Map: Who loses if Trump cuts off health insurer payments - Axios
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Map: Who loses if Trump cuts off health insurer payments

We could get a decision from Trump today on whether the administration will keep paying insurers for their cost-sharing reduction subsidies to low-income people. A few things to keep in mind if he stops the payments:

Data: Centers for Medicare & Medicaid Services; Map: Lazaro Gamio / Axios

  • Insurers have to keep providing the subsidies anyway — they just won't be reimbursed. That's why they'd respond by raising premiums for next year by as much as another 20%.
  • In Iowa, Medica — the last ACA insurer standing — says it would raise its premiums another 12% to 20% for next year if the payments end, per the Des Moines Register.
  • About 5.9 million people get the subsidies — about 57% of everyone who's enrolled in ACA private insurance coverage, according to the Centers for Medicare and Medicaid Services.
  • They're heavily concentrated in red states, and especially in the south, as you can see from this map by our visuals editor, Lazaro Gamio. (We ran this map back in April, and now that the payments are under threat again, we thought it was time for an encore.)
  • The move would end up costing the federal government more money, rather than saving money, because the ACA tax credits would adjust to cover the higher premiums. The Kaiser Family Foundation predicts a net increase of $2.3 billion in federal costs next year.
  • But anyone who doesn't qualify for the tax credits would have to eat the extra costs.
  • The White House will point out, correctly, that Congress didn't fund the payments and that it could end the uncertainty at any time by doing so.
  • Now that the repeal bill — which would have funded the payments for two years — has collapsed, most Republicans won't want to provide the funding on its own. But some are reluctantly acknowledging they may have no choice. "I think we're going to have to do that," Senate Finance Committee chairman Orrin Hatch told Reuters.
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Travis Kalanick hits back at Benchmark in Uber lawsuit reply

Sam Jayne / Axios

Former Uber CEO on Thursday filed his reply to a fraud lawsuit brought against him last week by venture capital firm Benchmark, which was designed to get him removed from the embattled company's board of directors. Here are the highlights, per a filing in Delaware Chancery Court:

Urgency: Benchmark has asked for a preliminary injunction that would effectively kick Kalanick off the company's board and out of its CEO search process. Kalanick argues that the dispute should be settled by an arbiter but, if it must be dealt with in court, then there is no need for a preliminary injunction because the current board is managing the business just fine: "There is no uncertainty regarding the validity of actions approved by a majority of the board. Nor is there any other independent, impending source of potential harm to the company or its stockholders."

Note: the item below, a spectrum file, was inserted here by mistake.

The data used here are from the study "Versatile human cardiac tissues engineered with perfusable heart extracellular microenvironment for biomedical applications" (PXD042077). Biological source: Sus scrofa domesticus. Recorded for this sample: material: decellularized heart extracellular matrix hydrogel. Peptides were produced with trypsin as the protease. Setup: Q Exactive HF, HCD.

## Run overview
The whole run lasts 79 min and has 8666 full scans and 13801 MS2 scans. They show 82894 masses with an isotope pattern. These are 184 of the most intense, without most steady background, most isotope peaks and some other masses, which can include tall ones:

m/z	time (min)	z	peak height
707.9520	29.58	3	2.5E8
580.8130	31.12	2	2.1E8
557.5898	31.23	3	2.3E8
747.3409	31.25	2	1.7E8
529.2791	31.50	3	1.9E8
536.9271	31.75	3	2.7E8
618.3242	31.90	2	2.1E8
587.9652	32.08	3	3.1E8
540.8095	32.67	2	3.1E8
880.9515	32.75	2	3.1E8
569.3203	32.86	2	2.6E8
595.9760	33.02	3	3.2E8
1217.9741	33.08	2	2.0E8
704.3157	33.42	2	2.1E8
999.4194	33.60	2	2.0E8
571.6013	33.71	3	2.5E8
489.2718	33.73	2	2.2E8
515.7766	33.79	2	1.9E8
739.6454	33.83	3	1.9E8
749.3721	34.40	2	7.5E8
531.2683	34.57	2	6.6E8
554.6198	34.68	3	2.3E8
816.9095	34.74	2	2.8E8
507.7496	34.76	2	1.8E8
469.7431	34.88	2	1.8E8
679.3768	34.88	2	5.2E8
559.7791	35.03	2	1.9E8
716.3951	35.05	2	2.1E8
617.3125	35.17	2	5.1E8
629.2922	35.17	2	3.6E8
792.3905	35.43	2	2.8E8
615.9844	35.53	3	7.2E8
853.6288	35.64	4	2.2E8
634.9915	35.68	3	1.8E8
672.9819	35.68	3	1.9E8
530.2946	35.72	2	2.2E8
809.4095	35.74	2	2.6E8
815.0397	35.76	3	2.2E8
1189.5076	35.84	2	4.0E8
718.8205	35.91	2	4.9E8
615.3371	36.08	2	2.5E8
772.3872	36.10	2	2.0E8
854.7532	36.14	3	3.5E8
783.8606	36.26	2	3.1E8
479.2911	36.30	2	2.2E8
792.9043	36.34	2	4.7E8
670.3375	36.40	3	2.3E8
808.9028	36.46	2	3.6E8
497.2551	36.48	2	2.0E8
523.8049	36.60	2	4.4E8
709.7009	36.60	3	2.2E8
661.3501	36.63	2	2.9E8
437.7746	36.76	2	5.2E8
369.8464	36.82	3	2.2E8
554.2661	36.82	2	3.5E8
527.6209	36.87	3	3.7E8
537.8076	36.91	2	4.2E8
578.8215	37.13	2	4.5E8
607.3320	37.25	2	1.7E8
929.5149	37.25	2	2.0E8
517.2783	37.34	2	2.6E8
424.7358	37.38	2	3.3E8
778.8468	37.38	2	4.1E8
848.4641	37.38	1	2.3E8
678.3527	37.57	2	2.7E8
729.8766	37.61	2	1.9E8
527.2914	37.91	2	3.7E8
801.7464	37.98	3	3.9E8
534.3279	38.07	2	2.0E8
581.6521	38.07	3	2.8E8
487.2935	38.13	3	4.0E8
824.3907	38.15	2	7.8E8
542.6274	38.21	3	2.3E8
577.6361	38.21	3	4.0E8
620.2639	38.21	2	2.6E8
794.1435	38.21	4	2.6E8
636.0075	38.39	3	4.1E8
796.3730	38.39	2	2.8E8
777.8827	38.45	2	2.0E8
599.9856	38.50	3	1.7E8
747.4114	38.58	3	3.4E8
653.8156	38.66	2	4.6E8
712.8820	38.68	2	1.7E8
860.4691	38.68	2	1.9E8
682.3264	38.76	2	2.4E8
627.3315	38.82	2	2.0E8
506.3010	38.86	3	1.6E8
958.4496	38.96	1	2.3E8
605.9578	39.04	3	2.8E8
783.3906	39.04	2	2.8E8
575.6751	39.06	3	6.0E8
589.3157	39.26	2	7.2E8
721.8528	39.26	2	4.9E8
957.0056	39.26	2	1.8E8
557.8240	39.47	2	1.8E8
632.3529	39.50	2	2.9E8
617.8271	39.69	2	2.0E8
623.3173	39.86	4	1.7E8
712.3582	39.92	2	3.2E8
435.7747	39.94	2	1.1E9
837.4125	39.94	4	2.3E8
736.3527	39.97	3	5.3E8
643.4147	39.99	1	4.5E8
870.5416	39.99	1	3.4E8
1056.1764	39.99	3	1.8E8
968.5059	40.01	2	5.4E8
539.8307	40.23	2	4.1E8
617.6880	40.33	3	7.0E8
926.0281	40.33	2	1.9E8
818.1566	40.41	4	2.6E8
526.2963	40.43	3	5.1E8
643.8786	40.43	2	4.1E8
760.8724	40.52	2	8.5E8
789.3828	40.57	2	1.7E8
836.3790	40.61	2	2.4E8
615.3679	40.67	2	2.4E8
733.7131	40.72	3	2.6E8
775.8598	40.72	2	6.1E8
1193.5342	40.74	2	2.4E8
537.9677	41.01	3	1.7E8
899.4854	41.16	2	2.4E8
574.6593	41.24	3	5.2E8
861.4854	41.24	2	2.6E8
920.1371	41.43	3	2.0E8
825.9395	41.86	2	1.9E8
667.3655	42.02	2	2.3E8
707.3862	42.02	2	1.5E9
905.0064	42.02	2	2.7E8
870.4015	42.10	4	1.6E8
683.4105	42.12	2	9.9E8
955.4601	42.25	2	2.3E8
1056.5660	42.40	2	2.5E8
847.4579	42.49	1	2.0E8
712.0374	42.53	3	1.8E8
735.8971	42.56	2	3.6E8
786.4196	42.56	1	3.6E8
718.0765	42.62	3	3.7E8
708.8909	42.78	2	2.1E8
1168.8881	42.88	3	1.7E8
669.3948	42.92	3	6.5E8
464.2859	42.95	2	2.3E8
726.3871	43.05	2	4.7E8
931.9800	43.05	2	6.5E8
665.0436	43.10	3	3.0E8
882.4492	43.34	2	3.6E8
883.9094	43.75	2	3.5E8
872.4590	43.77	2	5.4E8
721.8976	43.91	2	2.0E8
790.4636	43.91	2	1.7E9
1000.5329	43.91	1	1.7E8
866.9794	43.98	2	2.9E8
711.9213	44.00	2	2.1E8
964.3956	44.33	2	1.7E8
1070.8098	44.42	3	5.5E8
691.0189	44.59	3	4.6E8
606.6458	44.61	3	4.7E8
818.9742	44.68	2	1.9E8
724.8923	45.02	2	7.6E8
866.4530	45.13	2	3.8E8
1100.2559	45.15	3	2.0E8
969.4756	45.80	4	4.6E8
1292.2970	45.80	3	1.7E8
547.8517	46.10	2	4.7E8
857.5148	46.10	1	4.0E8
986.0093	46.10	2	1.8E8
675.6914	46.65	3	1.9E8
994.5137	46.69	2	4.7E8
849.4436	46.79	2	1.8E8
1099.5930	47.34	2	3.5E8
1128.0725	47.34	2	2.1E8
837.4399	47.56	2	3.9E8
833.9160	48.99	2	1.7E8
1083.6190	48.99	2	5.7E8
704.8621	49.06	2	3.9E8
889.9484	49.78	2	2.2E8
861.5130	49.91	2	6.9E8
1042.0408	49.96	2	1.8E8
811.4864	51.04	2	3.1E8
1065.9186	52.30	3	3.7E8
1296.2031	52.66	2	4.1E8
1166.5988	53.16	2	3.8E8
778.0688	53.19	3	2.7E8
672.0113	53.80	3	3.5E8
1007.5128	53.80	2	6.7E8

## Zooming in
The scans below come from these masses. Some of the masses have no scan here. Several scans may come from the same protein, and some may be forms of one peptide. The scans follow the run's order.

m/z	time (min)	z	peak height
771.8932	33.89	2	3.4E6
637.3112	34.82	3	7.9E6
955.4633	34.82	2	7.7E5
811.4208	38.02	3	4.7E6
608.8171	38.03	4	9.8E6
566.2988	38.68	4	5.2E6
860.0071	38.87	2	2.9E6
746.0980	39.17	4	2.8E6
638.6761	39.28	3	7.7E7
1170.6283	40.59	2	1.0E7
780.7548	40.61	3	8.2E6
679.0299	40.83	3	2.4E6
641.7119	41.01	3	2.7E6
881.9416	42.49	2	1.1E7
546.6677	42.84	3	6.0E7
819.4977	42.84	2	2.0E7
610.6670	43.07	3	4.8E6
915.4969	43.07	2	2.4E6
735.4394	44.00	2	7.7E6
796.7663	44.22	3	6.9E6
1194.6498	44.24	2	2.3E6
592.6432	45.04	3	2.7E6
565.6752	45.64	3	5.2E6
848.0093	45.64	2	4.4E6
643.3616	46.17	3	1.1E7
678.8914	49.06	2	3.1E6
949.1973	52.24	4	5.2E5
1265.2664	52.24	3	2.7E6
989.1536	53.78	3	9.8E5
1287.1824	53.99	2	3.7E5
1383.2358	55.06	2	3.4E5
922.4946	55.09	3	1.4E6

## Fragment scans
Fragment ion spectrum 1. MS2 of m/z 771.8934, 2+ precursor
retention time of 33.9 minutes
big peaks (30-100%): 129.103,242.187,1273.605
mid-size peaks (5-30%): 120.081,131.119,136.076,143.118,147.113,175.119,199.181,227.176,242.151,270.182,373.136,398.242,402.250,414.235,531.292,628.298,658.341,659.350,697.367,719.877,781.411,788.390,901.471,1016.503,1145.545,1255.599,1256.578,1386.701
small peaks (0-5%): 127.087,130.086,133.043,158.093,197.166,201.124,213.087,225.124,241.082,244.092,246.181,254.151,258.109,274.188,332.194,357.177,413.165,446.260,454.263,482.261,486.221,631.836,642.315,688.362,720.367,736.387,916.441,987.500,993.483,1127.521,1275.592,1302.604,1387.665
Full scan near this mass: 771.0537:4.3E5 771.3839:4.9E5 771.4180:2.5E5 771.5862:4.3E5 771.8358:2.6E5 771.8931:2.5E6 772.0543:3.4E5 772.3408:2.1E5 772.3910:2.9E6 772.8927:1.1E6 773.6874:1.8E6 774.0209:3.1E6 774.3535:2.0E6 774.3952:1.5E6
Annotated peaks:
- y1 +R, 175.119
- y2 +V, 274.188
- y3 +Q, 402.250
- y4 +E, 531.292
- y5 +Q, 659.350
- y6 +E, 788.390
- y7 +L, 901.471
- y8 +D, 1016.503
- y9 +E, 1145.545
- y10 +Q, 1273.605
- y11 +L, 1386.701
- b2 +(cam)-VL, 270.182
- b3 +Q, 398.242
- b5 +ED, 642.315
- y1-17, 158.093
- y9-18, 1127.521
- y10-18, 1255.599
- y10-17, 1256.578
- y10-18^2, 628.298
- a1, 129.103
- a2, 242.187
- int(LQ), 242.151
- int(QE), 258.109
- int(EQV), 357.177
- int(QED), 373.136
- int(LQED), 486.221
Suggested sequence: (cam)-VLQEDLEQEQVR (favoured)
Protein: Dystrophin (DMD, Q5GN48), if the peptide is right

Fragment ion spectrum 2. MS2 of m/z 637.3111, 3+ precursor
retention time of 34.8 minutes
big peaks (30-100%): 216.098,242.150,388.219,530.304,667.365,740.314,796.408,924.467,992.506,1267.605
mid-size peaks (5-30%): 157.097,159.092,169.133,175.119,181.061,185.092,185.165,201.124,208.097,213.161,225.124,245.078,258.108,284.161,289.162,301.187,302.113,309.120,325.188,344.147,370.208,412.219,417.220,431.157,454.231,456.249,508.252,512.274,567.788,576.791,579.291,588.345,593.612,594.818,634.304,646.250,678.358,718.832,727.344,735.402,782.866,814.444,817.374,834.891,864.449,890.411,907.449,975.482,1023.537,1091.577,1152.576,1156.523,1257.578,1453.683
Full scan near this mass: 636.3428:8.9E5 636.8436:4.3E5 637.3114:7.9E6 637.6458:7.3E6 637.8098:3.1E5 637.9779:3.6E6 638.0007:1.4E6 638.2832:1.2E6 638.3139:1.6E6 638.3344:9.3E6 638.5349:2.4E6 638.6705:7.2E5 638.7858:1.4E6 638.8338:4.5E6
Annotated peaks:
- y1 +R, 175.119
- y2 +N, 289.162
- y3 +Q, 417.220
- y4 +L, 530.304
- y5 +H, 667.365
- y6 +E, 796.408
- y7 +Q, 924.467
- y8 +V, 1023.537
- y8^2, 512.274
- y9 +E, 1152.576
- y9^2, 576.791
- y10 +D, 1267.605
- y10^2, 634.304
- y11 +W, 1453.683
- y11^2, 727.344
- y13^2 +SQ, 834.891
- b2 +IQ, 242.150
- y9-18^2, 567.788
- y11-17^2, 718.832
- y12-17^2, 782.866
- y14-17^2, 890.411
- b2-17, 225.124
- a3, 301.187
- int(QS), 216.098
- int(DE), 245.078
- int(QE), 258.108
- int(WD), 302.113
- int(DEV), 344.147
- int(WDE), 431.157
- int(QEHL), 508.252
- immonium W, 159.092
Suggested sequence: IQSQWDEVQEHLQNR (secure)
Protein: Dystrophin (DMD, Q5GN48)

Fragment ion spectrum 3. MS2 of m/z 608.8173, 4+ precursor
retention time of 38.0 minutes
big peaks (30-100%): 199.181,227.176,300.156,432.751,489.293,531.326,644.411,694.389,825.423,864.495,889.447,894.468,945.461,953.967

Under duress: Kalanick alleges that Benchmark took advantage of him while he was in mourning for his mother, who was killed in a tragic boating accident that also seriously injured his father. "It executed its plan at the most shameful of times: immediately after Kalanick experienced a horrible personal tragedy."

Deal dispute: Benchmark has argued that Kalanick agreed upon resignation to give up three unfilled board seats that he controlled, but later refused to codify such changes. Kalanick contends that he had agreed that the seats would remain, with him receiving one and the entire board approving the two other directors. Either way, however, Kalanick seems to believe the agreement he signed the night of his resignation is invalid as it was not co-signed by any other party to the company's voting agreement, nor did he receive any consideration for giving up sole appointment power over those seats.

Prove it: Kalanick says that Benchmark's fraud claims rely heavily upon "information and belief," rather than explicitly detailing fraudulent statements.

Below is the full reply:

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Alt-social network raises $1 million amid Silicon Valley crackdown

Twitter

Gab, a so-called "free-speech social network" that's been rejected on app stores, has raised $1 million in crowdsourced funds amid a Silicon Valley crackdown on white nationalist content and accounts. The platform announced its fundraising milestone with a tweet that slammed "Silicon Valley elitist trash." The site claims to be politically neutral, but was started by a pro-Trump Silicon Valley executive, according to Venture Beat. Its avatar is a green frog that resembles the frog "Pepe" that is a symbol of the alt-right movement.

Why it matters: The alt-right movement in the U.S. has been leveraging social media to organize. Large fundraising efforts for the platform shows that the movement's momentum hasn't slowed down, despite efforts to stamp it out.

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5 presumed Barcelona terrorists shot dead to stop second attack

Police officers stand next to the van involved on an attack in Barcelona, Spain, Thursday, Aug. 17, 2017 (Manu Fernandez / AP)

Spanish police said Friday (local time) that five people presumed to be terrorists involved with the Barcelona attack have been shot dead in Cambrils, south of the Catalan capital, in an effort to prevent a second attempted attack, per the BBC.

Go deeper: Read more about the Barcelona attack here.

This post has been updated to reflect that the fifth suspect who was shot, and initially reported injured, has died.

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McConnell supports Flake hours after Trump calls him "toxic"

Senate Majority Leader Mitch McConnell said Thursday that Sen. Jeff Flake (R-AZ) has his "full support" ahead of his reelection bid next year, according to an official McConnell Twitter account:

  • Timing: Earlier today, Trump tweeted, "Great to see that Dr. Kelli Ward is running against Flake Jeff Flake, who is WEAK on borders, crime and a non-factor in Senate. He's toxic!"
  • Context: Flake opposed Trump during his presidential campaign and in his recent book, "The Conscience of a Conservative," Flake sharply criticized Trump and condemned his party for enabling Trump's rise to the presidency.
  • Why it matters: McConnell, who was reportedly livid with the way the president handled the violence in Charlottesville, has been engaged in an ongoing feud with Trump following the president's series of tweets criticizing the Majority Leader's performance. McConnell's latest statement in support of Flake only adds fuel to the fire.